13. 14. Computed Tomography <ul><li>Iso- to slightly hyperdense on NECT. </li></ul><ul><li>Calcification in 30%. </li></ul><ul><li>Strong, uniform enhancement of serpentine feeding and draining vessels, nidus. </li></ul><ul><li>Secondary changes. </li></ul><ul><ul><li>Hematoma, mass effect. </li></ul></ul><ul><ul><li>Atrophy. </li></ul></ul>
  14. 15. 40 year old female with a long history of seizures that are increasing in frequency, despite adequate anti-convulsant therapy
  15. 16. Magnetic Resonance Imaging <ul><li>Signal varies depending on : </li></ul><ul><ul><li>Pulse sequence. </li></ul></ul><ul><ul><li>Flow rate. </li></ul></ul><ul><ul><li>Presence and age of hemorrhage. </li></ul></ul><ul><li>Typical uncomplicated AVM. </li></ul><ul><ul><li>“ Honeycomb” of “flow voids”. </li></ul></ul><ul><ul><li>Little or no mass effect. </li></ul></ul><ul><ul><li>No normal brain inside AVM. </li></ul></ul><ul><ul><li>Adjacent gliosis, atrophy. </li></ul></ul>
  16. 17. 50 year old female with a lifelong history of severe headaches. Now with intermittent but severe trigeminal neuralgia
  17. 18. Capillary Telangiectasia
  18. 19. Capillary Telangiectasia <ul><li>Nests or racemose collections of dilated capillaries with abnormal walls (lack smooth muscle, elastic fibers). </li></ul><ul><li>Contain normal brain. </li></ul><ul><li>May contain blood storage products from previous hemorrhage. </li></ul>
  19. 20. Location <ul><li>Anywhere in brain, spinal cord. </li></ul><ul><li>Pons, medulla, spinal cord are favored sites. </li></ul>
  20. 21. Incidence <ul><li>Second most common intracranial vascular malformation identified at autopsy (venous angioma are the most common type). </li></ul><ul><li>Multiple lesions are the rule. </li></ul>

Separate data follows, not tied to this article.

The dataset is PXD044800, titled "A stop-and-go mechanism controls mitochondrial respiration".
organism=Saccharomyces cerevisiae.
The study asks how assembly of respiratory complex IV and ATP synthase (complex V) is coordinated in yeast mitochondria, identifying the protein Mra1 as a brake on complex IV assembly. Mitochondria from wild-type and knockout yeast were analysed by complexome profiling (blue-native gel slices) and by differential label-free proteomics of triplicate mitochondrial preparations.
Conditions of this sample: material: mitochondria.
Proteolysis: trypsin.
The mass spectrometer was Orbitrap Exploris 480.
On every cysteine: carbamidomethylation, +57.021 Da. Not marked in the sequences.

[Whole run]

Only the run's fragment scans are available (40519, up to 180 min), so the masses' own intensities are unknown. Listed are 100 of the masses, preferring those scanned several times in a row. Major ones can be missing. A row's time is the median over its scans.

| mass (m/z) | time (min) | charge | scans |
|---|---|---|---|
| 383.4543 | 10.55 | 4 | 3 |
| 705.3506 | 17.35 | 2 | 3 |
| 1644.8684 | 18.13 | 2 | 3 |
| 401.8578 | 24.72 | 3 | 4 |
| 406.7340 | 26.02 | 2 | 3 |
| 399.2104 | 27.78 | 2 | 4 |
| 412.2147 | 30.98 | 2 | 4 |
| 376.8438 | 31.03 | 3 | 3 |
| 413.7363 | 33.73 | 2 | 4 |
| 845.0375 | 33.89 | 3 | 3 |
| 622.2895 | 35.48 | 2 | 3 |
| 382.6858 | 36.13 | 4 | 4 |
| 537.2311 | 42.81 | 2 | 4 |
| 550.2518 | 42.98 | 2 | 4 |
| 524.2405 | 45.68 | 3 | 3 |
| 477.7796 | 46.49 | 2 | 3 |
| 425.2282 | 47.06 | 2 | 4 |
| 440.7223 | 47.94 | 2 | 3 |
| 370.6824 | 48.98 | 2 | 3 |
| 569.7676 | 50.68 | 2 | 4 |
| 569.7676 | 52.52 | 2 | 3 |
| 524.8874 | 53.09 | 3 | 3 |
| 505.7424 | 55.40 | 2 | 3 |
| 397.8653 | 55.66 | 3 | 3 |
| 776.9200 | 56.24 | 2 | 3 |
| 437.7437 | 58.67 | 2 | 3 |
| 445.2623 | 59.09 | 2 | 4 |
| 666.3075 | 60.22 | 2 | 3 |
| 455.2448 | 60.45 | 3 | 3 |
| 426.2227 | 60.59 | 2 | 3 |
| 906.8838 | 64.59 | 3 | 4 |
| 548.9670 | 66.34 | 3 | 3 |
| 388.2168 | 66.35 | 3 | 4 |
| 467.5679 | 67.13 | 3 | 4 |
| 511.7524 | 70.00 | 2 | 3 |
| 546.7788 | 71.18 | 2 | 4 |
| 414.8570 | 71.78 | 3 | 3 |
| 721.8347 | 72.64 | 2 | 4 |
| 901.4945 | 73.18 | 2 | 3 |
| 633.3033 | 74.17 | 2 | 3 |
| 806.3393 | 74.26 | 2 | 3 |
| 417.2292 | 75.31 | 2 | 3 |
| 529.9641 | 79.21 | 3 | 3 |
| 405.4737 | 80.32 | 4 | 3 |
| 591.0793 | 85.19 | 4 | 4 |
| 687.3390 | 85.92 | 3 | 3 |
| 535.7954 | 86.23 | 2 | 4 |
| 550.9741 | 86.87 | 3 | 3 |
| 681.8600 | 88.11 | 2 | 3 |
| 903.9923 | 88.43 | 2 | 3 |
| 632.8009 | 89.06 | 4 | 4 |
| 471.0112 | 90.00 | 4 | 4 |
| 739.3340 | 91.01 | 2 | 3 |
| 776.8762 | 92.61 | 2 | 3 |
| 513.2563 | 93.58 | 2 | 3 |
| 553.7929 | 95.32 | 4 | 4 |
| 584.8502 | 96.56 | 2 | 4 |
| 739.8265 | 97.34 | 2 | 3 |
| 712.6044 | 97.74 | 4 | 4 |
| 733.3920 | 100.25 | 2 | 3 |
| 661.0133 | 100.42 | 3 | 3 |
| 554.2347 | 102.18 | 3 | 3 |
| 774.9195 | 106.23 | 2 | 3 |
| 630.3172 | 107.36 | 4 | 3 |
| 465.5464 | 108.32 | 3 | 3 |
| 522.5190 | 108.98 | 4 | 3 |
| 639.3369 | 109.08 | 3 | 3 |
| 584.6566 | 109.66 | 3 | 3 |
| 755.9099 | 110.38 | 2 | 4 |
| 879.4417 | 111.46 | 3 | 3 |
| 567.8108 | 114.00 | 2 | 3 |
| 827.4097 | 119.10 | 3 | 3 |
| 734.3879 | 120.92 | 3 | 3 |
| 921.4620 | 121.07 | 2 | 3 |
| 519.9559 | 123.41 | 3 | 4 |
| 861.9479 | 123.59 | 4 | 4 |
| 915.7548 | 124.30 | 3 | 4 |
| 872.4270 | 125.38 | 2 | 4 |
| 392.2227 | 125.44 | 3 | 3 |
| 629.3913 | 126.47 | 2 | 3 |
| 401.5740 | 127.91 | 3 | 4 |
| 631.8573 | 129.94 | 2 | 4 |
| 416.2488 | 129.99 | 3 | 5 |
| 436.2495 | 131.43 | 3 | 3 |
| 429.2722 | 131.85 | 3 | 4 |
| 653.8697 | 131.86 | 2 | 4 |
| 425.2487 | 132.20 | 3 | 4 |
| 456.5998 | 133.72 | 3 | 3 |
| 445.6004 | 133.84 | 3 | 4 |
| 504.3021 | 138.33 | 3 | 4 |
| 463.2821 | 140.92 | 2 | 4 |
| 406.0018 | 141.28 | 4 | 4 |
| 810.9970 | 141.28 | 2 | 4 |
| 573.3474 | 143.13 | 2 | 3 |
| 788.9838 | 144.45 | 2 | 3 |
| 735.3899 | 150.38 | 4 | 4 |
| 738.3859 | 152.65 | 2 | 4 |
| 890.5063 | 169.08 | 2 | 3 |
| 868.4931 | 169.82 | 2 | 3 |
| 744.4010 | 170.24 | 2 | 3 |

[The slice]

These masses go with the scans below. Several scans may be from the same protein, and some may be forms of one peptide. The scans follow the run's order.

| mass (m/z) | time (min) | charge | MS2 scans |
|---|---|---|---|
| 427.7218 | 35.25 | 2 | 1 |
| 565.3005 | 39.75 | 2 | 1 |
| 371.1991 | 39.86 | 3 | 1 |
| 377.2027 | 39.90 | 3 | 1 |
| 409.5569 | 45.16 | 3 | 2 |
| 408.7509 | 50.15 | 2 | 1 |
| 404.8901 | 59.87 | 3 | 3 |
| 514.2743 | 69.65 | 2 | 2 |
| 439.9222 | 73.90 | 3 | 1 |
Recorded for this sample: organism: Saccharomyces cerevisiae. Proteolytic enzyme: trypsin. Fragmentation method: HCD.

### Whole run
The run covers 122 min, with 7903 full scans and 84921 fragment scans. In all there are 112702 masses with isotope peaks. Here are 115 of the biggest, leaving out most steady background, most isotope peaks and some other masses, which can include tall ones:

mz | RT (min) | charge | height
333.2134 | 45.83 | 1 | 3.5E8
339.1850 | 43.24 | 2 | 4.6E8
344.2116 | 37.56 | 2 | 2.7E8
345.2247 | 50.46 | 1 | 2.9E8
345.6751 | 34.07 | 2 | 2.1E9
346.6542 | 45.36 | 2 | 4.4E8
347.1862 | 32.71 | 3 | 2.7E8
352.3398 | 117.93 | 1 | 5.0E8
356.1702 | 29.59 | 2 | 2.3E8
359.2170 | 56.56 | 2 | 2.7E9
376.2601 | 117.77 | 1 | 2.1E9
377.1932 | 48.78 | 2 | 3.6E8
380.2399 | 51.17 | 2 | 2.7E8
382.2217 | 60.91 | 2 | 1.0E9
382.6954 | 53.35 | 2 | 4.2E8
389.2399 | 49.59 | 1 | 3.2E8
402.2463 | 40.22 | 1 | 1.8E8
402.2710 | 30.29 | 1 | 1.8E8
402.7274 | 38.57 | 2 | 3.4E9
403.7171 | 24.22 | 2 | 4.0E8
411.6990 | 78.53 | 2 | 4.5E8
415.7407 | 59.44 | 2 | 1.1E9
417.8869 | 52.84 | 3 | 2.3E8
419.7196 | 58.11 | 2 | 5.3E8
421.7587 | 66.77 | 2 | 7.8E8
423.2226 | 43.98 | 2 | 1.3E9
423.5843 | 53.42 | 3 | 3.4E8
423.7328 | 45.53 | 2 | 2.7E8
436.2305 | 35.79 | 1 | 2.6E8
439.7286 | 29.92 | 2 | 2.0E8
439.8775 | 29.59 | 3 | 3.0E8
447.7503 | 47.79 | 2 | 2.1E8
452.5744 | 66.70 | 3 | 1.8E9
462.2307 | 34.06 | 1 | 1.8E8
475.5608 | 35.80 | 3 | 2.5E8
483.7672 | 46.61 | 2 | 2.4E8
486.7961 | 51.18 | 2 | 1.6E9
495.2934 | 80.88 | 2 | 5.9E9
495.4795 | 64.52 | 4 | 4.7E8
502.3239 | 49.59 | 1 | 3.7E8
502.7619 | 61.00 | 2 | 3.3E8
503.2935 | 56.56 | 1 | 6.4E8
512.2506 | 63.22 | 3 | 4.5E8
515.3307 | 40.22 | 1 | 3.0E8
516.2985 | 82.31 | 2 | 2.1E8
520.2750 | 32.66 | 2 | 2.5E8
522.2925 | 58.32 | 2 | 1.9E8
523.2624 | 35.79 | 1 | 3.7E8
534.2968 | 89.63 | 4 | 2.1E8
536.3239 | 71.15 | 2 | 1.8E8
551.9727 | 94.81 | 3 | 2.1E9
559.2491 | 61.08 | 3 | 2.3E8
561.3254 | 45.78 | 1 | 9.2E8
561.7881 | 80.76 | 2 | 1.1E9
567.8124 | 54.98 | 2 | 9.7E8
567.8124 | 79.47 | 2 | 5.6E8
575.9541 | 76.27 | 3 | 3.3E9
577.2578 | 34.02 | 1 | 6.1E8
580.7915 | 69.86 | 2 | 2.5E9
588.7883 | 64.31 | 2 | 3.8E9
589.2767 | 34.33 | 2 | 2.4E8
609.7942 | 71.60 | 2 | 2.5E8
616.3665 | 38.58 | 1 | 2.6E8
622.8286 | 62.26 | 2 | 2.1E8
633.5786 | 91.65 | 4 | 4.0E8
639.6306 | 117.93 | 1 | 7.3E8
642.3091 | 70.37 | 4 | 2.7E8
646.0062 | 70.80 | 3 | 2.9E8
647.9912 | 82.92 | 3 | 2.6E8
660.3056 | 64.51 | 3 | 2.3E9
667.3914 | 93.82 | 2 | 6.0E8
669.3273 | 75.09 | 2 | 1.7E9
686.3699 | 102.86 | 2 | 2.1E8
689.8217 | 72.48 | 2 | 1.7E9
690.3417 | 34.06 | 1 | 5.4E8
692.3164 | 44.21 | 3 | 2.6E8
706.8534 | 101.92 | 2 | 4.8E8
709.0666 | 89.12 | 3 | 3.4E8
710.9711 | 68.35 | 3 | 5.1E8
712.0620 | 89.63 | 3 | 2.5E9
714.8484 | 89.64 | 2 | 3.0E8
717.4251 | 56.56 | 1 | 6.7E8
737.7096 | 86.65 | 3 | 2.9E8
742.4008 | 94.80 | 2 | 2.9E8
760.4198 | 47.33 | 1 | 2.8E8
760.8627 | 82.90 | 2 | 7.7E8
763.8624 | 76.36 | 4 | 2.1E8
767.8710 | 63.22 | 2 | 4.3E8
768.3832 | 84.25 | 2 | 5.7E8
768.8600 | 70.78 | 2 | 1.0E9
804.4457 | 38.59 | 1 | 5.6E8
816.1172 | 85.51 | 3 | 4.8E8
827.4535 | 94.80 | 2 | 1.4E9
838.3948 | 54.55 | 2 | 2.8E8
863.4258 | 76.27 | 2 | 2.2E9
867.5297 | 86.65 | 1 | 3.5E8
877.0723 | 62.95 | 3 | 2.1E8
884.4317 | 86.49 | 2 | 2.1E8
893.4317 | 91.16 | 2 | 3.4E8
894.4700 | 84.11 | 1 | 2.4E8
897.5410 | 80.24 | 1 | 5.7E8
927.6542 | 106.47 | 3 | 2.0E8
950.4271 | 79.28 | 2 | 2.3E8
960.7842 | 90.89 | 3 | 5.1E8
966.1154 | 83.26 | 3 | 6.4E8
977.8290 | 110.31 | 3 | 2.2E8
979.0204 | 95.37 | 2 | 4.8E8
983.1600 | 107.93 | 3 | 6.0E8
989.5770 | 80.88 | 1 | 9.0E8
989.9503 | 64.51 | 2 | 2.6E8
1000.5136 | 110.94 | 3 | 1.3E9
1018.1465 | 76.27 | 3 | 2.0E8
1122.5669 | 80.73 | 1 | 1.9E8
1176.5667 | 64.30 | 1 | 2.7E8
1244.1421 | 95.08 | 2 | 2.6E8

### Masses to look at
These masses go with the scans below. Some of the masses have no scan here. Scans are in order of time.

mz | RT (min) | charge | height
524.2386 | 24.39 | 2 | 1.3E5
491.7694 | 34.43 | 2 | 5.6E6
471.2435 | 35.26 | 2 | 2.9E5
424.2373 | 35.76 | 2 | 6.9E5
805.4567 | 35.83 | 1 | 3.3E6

21. 22. Clinical Presentation <ul><li>Most are clinically silent. </li></ul><ul><li>May hemorrhage, especially if associated with cavernous angioma. </li></ul>
  22. 23. Imaging <ul><li>Cerebral angiography is usually normal. (angiographically occult vascular malformation) </li></ul><ul><li>NECT usually normal; CECT may show faint areas of high density. </li></ul>
  23. 24. Imaging <ul><li>MR. </li></ul><ul><li>Multiple hypointense foci on T2WI and gradient refocused scans. </li></ul><ul><li>Poorly delineated foci of increased signal on contrast-enhanced studies. </li></ul>
  24. 27. Cavernous Angioma
  25. 28. Cavernous Angioma <ul><li>Numerous large endothelial-lined sinusoidal spaces. </li></ul><ul><li>Fibrous septae separate vascular spaces. </li></ul><ul><li>Hemorrhage in different stages of evolution. </li></ul><ul><li>Calcification common. </li></ul><ul><li>No normal brain within lesion. </li></ul><ul><li>Adjacent brain surrounding lesion is often hemosiderin-stained, gliotic. </li></ul>
  26. 29. Inheritance <ul><li>Sporadic form. </li></ul><ul><ul><li>Characterized by isolated lesions. </li></ul></ul><ul><ul><li>10% to 15% multiple. </li></ul></ul><ul><li>Familial form. </li></ul><ul><ul><li>Characterized by multiple lesions (75%). </li></ul></ul><ul><ul><li>AD, variable penetrance. </li></ul></ul>